At about 40,000 yards, the U.S. Navy 16″/50 firing a 16″ Mark 8 Mod 6 AP projectile (the later Mod 7 and Mod 8 designs were post-WWII, so I usually do not count them and they were no better ballistically, to my knowledge) will hit at about 45° downward angle and 1607 feet/second (489.8 m/sec). Just as with a point blank hit at 2500 feet/second (762 m/sec) and 45° obliquity, this hit too will barely hole the plate as the projectile is hitting at 0° (normal) obliquity, though not completely penetrate it. Any slight barrel wear will lower the muzzle and striking velocities and no holing will occur at THESE OR ANY OTHER ranges, as mentioned. However, this is so far above any real fighting range (even with radar it is hard to see the target due to the earth’s curvature interfering, especially in any kind of imperfect seeing conditions) that I do not even consider it in my computations, while putting the gun barrel up to almost touching the enemy turret is also a pipe dream in real life! Thus, no holing or complete penetrations, ever, though possibly some cracking of the plate and possible jamming of the turret if the crack-off plate piece is dislodged badly enough.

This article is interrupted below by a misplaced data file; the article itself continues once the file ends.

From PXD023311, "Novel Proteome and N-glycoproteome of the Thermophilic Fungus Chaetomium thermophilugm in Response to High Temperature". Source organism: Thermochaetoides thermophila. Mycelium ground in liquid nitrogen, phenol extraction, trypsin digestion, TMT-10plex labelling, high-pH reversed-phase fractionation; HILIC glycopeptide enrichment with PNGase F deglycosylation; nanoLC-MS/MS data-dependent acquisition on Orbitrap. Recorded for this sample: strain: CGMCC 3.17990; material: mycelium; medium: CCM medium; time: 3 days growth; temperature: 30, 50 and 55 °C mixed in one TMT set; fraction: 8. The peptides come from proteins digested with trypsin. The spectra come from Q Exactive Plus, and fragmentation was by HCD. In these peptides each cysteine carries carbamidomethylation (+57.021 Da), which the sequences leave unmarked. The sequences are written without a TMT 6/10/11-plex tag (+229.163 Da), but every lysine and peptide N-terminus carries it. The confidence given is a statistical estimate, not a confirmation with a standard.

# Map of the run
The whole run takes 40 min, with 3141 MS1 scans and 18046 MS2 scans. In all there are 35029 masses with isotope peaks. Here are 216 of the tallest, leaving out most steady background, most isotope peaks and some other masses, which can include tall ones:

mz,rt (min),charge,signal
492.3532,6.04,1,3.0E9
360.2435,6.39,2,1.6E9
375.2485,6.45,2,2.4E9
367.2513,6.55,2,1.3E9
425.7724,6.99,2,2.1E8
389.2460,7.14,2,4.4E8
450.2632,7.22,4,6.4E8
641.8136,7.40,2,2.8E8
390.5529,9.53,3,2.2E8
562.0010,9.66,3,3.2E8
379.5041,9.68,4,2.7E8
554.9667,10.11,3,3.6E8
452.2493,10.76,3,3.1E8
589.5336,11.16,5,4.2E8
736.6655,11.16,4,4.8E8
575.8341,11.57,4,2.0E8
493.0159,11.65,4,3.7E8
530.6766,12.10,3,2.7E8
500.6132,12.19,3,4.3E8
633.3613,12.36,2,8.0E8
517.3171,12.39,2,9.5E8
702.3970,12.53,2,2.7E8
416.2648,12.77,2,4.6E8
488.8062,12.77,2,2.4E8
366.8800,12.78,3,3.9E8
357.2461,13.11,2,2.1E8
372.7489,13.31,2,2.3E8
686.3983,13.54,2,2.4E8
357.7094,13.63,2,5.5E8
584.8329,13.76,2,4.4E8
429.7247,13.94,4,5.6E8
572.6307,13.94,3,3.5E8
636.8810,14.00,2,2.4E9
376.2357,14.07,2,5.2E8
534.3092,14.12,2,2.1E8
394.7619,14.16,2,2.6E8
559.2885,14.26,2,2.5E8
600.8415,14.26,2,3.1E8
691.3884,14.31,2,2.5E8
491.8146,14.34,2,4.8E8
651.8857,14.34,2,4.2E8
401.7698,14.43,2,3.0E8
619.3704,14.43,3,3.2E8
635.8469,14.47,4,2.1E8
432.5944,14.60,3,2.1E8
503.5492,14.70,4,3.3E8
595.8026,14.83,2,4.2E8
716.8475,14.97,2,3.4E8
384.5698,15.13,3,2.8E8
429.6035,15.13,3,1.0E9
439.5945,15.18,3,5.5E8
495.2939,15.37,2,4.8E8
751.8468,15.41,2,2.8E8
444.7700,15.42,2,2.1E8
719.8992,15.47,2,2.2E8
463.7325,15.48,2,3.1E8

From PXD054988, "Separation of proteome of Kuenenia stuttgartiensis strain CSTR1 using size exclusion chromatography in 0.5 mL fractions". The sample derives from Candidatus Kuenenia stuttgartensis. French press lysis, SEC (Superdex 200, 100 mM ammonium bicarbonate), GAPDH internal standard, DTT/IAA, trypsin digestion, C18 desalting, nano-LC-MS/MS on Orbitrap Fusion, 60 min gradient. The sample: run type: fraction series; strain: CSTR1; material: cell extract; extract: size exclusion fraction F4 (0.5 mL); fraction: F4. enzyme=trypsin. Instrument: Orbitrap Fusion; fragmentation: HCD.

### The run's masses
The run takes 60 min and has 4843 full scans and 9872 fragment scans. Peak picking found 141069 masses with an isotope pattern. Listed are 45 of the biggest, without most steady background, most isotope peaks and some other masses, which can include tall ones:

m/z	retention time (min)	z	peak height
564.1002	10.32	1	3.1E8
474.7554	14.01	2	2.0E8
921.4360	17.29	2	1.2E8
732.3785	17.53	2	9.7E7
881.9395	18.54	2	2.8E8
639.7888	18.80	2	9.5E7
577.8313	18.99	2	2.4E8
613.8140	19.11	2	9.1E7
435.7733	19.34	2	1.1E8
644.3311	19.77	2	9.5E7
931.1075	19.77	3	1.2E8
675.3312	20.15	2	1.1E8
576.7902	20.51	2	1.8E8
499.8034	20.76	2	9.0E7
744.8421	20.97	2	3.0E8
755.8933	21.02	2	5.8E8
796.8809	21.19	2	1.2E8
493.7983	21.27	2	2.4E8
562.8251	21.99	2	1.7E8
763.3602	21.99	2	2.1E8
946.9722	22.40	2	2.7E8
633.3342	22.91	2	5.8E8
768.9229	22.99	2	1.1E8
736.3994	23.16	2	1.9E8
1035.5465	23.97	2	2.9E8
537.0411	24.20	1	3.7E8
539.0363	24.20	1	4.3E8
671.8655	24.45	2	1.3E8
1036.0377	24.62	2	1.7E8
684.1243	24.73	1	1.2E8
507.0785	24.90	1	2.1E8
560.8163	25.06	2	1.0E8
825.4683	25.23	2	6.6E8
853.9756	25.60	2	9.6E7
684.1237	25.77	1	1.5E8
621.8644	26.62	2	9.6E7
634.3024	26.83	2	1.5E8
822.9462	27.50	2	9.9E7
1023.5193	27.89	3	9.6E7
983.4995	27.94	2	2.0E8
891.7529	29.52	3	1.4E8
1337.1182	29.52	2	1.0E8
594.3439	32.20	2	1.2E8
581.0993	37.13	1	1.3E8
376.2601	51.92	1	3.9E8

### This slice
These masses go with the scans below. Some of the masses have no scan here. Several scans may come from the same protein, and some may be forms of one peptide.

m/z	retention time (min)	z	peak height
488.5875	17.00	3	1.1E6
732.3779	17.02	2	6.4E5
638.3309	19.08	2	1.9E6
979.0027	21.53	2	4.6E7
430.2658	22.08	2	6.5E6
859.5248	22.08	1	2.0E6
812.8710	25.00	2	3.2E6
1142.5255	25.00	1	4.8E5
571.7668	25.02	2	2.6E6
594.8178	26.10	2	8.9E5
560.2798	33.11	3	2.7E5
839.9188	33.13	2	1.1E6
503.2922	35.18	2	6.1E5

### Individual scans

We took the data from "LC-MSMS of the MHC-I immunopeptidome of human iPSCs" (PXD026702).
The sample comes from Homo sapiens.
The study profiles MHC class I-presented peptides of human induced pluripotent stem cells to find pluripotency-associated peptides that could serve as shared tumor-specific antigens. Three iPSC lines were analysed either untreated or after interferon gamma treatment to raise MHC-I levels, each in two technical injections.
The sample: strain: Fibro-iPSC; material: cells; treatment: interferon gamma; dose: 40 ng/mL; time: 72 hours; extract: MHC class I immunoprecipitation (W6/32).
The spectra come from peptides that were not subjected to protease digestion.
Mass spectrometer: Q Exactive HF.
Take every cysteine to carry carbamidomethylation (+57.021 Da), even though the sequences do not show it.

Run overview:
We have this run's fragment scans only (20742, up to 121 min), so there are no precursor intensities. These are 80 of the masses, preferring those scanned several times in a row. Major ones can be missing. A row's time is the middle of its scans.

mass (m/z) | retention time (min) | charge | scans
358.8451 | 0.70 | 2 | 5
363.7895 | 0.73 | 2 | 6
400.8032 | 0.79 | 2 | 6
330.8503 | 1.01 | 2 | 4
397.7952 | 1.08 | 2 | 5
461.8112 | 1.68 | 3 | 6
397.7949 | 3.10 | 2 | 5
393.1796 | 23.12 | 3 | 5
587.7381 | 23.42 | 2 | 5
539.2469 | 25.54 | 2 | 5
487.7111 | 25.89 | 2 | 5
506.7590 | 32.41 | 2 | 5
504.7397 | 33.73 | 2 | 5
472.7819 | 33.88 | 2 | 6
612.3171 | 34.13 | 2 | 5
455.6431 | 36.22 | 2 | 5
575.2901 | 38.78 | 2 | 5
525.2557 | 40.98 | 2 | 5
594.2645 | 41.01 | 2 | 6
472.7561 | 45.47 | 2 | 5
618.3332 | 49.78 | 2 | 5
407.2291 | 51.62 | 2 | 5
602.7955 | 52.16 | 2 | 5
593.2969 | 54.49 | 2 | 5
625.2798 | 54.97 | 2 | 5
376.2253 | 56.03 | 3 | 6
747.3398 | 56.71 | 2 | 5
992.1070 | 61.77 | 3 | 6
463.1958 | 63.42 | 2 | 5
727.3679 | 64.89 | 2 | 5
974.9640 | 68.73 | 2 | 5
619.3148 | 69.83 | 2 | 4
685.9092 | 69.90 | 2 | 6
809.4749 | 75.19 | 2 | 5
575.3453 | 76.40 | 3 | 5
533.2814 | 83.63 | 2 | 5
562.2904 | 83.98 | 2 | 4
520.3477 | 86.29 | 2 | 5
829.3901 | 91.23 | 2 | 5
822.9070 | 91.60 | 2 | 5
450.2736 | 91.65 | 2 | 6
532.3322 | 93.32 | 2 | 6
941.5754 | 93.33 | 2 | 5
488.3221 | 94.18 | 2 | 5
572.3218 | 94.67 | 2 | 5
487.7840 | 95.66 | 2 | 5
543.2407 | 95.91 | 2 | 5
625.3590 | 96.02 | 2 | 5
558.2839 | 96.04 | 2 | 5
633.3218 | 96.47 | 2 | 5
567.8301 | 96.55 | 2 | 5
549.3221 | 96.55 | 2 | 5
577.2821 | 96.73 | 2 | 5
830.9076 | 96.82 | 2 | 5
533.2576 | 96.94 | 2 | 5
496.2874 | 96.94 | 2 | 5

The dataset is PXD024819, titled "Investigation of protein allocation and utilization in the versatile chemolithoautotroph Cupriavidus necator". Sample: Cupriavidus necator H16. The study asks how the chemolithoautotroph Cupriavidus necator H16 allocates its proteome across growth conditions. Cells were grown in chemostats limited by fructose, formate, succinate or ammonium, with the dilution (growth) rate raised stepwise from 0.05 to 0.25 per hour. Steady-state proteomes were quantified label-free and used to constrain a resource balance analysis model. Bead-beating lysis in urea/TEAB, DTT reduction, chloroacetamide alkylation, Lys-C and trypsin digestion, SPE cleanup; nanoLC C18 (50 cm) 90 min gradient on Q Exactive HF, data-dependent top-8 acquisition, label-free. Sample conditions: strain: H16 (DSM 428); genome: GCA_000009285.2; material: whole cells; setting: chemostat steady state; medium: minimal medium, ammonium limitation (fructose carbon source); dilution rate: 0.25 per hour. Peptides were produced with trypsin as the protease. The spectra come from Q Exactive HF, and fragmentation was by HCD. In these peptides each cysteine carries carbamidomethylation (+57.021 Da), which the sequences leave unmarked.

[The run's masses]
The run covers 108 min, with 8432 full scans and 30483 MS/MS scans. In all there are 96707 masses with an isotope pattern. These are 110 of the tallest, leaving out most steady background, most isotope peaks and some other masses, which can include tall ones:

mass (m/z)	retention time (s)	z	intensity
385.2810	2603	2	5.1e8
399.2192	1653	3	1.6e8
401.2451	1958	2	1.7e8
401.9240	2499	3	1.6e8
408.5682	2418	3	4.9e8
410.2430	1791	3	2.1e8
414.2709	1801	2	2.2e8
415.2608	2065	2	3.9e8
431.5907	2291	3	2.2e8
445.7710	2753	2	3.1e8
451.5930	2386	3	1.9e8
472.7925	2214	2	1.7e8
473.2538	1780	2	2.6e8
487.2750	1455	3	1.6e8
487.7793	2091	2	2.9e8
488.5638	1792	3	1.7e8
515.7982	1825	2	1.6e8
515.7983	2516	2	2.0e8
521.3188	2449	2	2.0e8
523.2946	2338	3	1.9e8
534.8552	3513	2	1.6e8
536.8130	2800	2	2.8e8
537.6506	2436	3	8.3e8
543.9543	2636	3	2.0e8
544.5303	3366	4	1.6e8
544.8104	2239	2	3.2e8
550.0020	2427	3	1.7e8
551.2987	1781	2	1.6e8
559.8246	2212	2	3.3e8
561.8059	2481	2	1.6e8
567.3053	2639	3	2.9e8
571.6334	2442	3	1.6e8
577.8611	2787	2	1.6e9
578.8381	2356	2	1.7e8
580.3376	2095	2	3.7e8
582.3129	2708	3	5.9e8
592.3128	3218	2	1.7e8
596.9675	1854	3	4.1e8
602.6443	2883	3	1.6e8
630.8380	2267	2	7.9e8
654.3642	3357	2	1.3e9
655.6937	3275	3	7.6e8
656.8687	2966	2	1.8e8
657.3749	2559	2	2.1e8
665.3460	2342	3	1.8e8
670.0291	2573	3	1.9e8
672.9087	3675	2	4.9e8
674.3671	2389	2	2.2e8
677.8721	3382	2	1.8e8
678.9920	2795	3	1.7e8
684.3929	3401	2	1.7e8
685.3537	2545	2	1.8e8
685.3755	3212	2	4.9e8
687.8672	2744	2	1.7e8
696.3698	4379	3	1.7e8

Therefore, these plates are the only warship armor plates that could not be completely penetrated by ANY gun ever put on a warship when installed leaning back at 45°, as they were in the actual turrets!!! Even to completely hole the plate all the way through at that inclination requires a brand new 16″/50 Mark 7 or German 38cm SK C/34 gun at point-blank range firing the latest versions of their respective AP projectiles; it might be cracked at a lower striking velocity, but no hole put entirely through it! AND THEY SAID GUNS HAD COMPLETELY OVERMATCHED ALL ARMOR–*NOT SO*!!!
Some more photos of this plate.